Buy-Back of Shares in Unlisted Indian Companies: The Rules and the Process

Rules relating buy back of shares of Indian Companies under the Companies Act and Companies (Share Capital and Debentures) Rules, 2014.

The provisions relating to buy-back of shares in India are governed by Section 68 to Section 70 of the Companies Act, 2013 and the Companies (Share Capital and Debentures) Rules, 2014.

Buy-back of Shares of Indian Companies – The Conditions

  1. Conditions for Buy-Back (Section 68): A company may purchase its own shares or other specified securities out of:
    • its free reserves;
    • the securities premium account; or
    • the proceeds of the issue of any shares or other specified securities.

However, no buy-back of any kind of shares can be made out of the proceeds of an earlier issue of the same kind of shares. The buy-back is subject to certain conditions: the company’s articles must authorize it, a special resolution has been passed in general meeting, and the debt-to-equity ratio after the buy-back is not more than 2:1, among others.

  1. Procedure for Buy-Back (Rule 17, Companies (Share Capital and Debentures) Rules, 2014): The company must create a separate bank account and deposit the amount of consideration payable for the buy-back. A public notice must be published specifying the details of the buy-back and a declaration of solvency must be filed with the Registrar and SEBI (in case of listed companies).
  2. Completion of Buy-Back (Section 68(9)): The buy-back must be completed within one year from the date of passing the special resolution or board resolution.
  3. Extinguishment of Certificates (Rule 17(12), Companies (Share Capital and Debentures) Rules, 2014): The certificates of security bought back must be physically destroyed within seven days of the last date of completion of buy-back.
  4. Prohibition on Further Issue of Shares (Section 68(8)): Once the buy-back is authorized, the company cannot issue the same type of shares including by way of bonus for a period of six months except by fulfilling certain conditions.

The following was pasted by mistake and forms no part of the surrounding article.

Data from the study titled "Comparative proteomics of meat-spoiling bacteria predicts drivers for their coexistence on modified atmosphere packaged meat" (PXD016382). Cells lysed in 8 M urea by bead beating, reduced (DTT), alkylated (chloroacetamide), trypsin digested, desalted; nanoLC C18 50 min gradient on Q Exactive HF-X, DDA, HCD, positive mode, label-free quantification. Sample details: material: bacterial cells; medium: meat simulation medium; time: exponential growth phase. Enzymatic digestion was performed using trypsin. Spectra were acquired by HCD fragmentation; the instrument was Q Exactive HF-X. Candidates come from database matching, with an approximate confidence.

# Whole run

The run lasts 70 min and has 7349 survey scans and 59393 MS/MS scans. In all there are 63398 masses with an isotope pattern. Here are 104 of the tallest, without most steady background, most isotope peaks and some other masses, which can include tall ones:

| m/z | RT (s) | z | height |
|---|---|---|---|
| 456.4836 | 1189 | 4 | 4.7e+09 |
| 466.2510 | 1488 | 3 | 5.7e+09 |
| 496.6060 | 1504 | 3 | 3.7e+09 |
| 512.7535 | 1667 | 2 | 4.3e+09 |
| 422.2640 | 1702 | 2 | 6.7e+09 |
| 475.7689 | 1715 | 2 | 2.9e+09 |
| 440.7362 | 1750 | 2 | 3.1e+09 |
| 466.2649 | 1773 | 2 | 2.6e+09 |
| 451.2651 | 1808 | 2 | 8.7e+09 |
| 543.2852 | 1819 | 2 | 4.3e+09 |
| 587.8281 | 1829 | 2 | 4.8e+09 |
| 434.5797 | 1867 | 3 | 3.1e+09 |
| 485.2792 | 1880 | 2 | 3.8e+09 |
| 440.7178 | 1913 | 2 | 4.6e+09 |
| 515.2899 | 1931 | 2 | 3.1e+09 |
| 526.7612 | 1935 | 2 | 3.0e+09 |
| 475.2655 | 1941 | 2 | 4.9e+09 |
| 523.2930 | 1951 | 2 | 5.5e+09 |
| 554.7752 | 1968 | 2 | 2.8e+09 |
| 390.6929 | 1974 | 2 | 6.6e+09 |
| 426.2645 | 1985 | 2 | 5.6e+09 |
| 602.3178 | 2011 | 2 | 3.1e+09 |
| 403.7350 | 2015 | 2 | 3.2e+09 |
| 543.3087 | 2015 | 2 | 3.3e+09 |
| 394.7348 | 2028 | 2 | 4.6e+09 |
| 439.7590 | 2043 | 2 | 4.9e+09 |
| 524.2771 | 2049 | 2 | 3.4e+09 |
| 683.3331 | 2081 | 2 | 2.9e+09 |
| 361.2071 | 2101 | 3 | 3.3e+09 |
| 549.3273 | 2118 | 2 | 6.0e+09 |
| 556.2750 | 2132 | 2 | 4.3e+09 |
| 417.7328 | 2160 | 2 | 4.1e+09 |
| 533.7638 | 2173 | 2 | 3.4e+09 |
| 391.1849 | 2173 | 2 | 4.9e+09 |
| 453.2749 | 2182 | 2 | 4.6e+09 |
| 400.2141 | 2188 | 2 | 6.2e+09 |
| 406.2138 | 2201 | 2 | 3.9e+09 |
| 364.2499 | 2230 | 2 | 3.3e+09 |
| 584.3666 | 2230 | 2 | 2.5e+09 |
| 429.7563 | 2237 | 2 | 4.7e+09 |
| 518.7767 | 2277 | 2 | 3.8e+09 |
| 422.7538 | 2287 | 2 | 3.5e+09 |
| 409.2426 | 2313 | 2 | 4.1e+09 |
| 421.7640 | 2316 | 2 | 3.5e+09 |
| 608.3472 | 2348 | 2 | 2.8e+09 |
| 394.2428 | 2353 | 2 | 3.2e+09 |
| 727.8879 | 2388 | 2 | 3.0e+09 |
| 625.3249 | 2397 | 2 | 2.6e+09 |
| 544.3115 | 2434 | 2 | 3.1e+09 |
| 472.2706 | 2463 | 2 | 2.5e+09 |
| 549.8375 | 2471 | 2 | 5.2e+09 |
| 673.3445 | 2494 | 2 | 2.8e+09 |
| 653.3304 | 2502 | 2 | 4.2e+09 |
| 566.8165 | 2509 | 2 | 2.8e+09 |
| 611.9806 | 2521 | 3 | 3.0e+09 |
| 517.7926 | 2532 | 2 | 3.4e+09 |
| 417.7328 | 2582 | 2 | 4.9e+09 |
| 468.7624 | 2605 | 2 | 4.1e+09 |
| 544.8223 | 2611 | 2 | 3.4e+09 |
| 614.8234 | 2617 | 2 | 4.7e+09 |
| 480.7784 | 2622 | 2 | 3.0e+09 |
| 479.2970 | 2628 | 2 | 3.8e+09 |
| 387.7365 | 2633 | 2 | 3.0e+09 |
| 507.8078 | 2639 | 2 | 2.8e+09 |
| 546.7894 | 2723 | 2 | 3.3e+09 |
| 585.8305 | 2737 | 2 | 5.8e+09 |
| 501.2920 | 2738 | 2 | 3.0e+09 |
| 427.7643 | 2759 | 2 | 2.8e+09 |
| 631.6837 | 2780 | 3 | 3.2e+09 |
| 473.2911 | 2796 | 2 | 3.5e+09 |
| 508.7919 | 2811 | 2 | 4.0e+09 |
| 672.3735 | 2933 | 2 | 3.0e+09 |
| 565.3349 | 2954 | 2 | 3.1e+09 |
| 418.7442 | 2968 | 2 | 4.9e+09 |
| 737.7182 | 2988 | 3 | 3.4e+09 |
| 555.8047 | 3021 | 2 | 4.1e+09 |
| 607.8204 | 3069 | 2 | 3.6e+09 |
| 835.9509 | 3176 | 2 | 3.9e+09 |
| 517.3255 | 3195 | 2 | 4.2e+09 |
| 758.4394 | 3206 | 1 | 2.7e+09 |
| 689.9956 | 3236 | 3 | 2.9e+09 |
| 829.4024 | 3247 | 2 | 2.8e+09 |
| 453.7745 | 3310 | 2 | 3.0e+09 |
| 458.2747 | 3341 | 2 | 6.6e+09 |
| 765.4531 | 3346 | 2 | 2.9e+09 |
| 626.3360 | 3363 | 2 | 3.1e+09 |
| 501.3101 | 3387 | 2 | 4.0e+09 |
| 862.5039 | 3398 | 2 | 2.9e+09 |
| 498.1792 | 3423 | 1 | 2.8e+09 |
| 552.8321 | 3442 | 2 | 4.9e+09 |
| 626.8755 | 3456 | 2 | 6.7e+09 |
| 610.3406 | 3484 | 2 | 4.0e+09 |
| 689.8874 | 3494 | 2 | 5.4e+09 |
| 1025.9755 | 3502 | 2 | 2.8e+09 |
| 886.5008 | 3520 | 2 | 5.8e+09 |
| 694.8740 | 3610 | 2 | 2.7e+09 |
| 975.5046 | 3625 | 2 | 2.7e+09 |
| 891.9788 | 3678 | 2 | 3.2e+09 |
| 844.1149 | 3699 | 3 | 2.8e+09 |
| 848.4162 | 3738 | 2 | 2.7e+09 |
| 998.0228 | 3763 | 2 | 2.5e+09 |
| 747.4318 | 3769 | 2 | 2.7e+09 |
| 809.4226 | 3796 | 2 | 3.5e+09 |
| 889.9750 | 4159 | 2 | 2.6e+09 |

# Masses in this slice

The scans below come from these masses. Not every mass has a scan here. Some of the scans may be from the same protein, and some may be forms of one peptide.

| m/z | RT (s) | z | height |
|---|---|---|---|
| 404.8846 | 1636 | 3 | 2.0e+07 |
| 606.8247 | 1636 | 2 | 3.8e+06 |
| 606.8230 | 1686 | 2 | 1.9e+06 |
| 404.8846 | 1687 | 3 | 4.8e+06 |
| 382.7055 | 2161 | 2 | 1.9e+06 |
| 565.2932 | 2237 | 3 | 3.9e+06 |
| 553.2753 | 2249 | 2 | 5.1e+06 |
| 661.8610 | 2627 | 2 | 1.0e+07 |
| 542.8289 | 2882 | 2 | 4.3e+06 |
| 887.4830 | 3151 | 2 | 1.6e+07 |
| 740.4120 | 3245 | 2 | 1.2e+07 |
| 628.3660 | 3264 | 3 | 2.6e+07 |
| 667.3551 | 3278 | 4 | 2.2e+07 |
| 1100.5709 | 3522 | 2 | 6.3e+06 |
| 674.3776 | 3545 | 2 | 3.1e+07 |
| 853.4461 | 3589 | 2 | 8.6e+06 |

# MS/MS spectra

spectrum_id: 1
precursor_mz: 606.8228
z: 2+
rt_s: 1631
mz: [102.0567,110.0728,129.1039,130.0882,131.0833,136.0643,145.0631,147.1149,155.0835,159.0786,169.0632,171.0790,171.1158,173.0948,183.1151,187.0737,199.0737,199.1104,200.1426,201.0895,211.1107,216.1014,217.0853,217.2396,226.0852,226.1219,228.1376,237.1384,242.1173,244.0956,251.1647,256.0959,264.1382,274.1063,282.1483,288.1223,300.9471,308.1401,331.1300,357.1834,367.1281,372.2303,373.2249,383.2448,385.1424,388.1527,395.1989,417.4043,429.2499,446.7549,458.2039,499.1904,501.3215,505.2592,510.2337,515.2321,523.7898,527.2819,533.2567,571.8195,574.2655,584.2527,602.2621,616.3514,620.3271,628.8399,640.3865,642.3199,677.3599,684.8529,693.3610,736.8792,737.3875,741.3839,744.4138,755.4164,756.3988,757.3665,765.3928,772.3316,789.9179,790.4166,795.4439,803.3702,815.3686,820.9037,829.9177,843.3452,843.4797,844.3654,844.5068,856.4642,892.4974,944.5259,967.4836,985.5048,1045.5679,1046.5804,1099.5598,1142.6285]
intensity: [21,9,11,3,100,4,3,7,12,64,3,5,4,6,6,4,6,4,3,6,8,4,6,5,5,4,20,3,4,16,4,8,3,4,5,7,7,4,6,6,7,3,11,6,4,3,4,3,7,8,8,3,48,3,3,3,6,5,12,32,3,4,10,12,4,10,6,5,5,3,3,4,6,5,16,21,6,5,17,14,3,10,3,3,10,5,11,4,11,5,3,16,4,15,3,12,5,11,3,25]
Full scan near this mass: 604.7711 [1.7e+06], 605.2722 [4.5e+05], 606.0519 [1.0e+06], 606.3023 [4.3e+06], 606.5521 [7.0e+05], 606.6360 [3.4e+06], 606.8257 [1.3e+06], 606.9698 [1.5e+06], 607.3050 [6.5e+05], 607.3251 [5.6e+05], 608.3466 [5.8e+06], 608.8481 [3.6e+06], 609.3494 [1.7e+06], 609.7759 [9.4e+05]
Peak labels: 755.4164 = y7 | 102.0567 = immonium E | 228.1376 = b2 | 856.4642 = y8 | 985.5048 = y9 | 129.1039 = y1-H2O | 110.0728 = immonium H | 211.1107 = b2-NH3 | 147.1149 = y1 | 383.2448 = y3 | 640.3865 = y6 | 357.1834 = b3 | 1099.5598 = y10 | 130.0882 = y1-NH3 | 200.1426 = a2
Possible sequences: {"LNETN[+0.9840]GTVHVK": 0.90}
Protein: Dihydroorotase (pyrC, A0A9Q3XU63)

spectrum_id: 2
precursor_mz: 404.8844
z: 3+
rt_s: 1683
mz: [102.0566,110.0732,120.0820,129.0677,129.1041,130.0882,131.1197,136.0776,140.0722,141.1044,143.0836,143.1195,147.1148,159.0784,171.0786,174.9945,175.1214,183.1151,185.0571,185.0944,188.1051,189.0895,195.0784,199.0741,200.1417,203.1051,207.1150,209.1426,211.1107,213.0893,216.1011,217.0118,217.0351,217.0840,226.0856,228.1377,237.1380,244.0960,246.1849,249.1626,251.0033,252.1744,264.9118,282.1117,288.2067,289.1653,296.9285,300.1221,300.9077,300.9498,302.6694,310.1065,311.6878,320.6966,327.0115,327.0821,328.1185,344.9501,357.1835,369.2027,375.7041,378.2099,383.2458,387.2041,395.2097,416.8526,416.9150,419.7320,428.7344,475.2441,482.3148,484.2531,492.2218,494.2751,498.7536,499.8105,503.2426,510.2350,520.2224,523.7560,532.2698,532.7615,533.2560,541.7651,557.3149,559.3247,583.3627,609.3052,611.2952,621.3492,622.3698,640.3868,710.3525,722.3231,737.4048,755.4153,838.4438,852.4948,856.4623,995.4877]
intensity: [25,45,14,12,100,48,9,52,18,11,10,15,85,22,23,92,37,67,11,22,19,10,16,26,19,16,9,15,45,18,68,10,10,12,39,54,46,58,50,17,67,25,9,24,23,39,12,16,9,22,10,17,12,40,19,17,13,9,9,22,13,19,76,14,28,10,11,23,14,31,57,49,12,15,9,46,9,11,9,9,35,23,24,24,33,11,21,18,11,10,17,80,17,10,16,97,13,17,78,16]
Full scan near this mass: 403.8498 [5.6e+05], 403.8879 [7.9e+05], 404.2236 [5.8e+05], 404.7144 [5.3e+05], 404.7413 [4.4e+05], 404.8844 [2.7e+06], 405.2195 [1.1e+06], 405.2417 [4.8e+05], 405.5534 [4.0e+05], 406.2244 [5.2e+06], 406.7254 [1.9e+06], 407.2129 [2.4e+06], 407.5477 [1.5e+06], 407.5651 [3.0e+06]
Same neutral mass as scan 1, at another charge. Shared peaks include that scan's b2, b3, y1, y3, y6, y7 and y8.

5. Declaration of Solvency (Section 68(6)): The company and its directors must make a declaration of solvency, stating that they have made a full inquiry into the company’s affairs and that they have formed the opinion that the company is capable of meeting its liabilities and will not be rendered insolvent by the buy-back.
  6. Restrictions on Buy-Back (Section 70): A company cannot buy-back its shares if it has defaulted in repayment of deposits, interest payment thereon, redemption of debentures or preference shares, or payment of dividend or repayment of any term loan to banks or public financial institutions.

These provisions ensure that buy-backs are conducted in a fair, transparent, and efficient manner, protecting the interests of all shareholders and maintaining the integrity of the capital markets.

Process of Buying Back Shares of Indian Companies (Non-Listed)

The process of share buy-back in India requires the preparation and submission of several documents. Here is a list of the key documents that are generally required:

  1. Board Resolution: A resolution passed by the board of directors proposing the buy-back and authorizing the initiation of the process.
  2. Letter of Offer: A document detailing the offer for buy-back, including the number of shares, the price at which the shares are being bought back, the method of buy-back, and other relevant details.
  3. Public Announcement: A public announcement must be made to the shareholders through at least one English national daily, one Hindi national daily and a regional language daily, all with wide circulation at the place where the registered office of the company is situated.
  4. Declaration of Solvency: A declaration by the directors that the company is solvent and would not be rendered insolvent by the buy-back. This declaration, verified by an affidavit, must be accompanied by a certificate by the company’s auditors.
  5. Special Resolution/Board Resolution: A special resolution passed by the shareholders in a general meeting, if the buy-back is more than 10% and up to 25% of the total paid-up equity capital and free reserves. If it’s up to 10%, a board resolution is sufficient.
  6. Letter of Confirmation to SEBI: A letter confirming the extinguishment and physical destruction of the bought-back shares, to be sent to SEBI within seven days of completion of the process.
  7. Return of Buy-back: A return in the form of Form SH-11, containing particulars of the buy-back, needs to be filed with the Registrar of Companies within 30 days of completion of the buy-back.

Wrapping it up

Remember, this is a generalized list, and the specific requirements might vary based on the company’s status, the method of buy-back, and other factors. Always consult with a legal or financial advisor to ensure full compliance.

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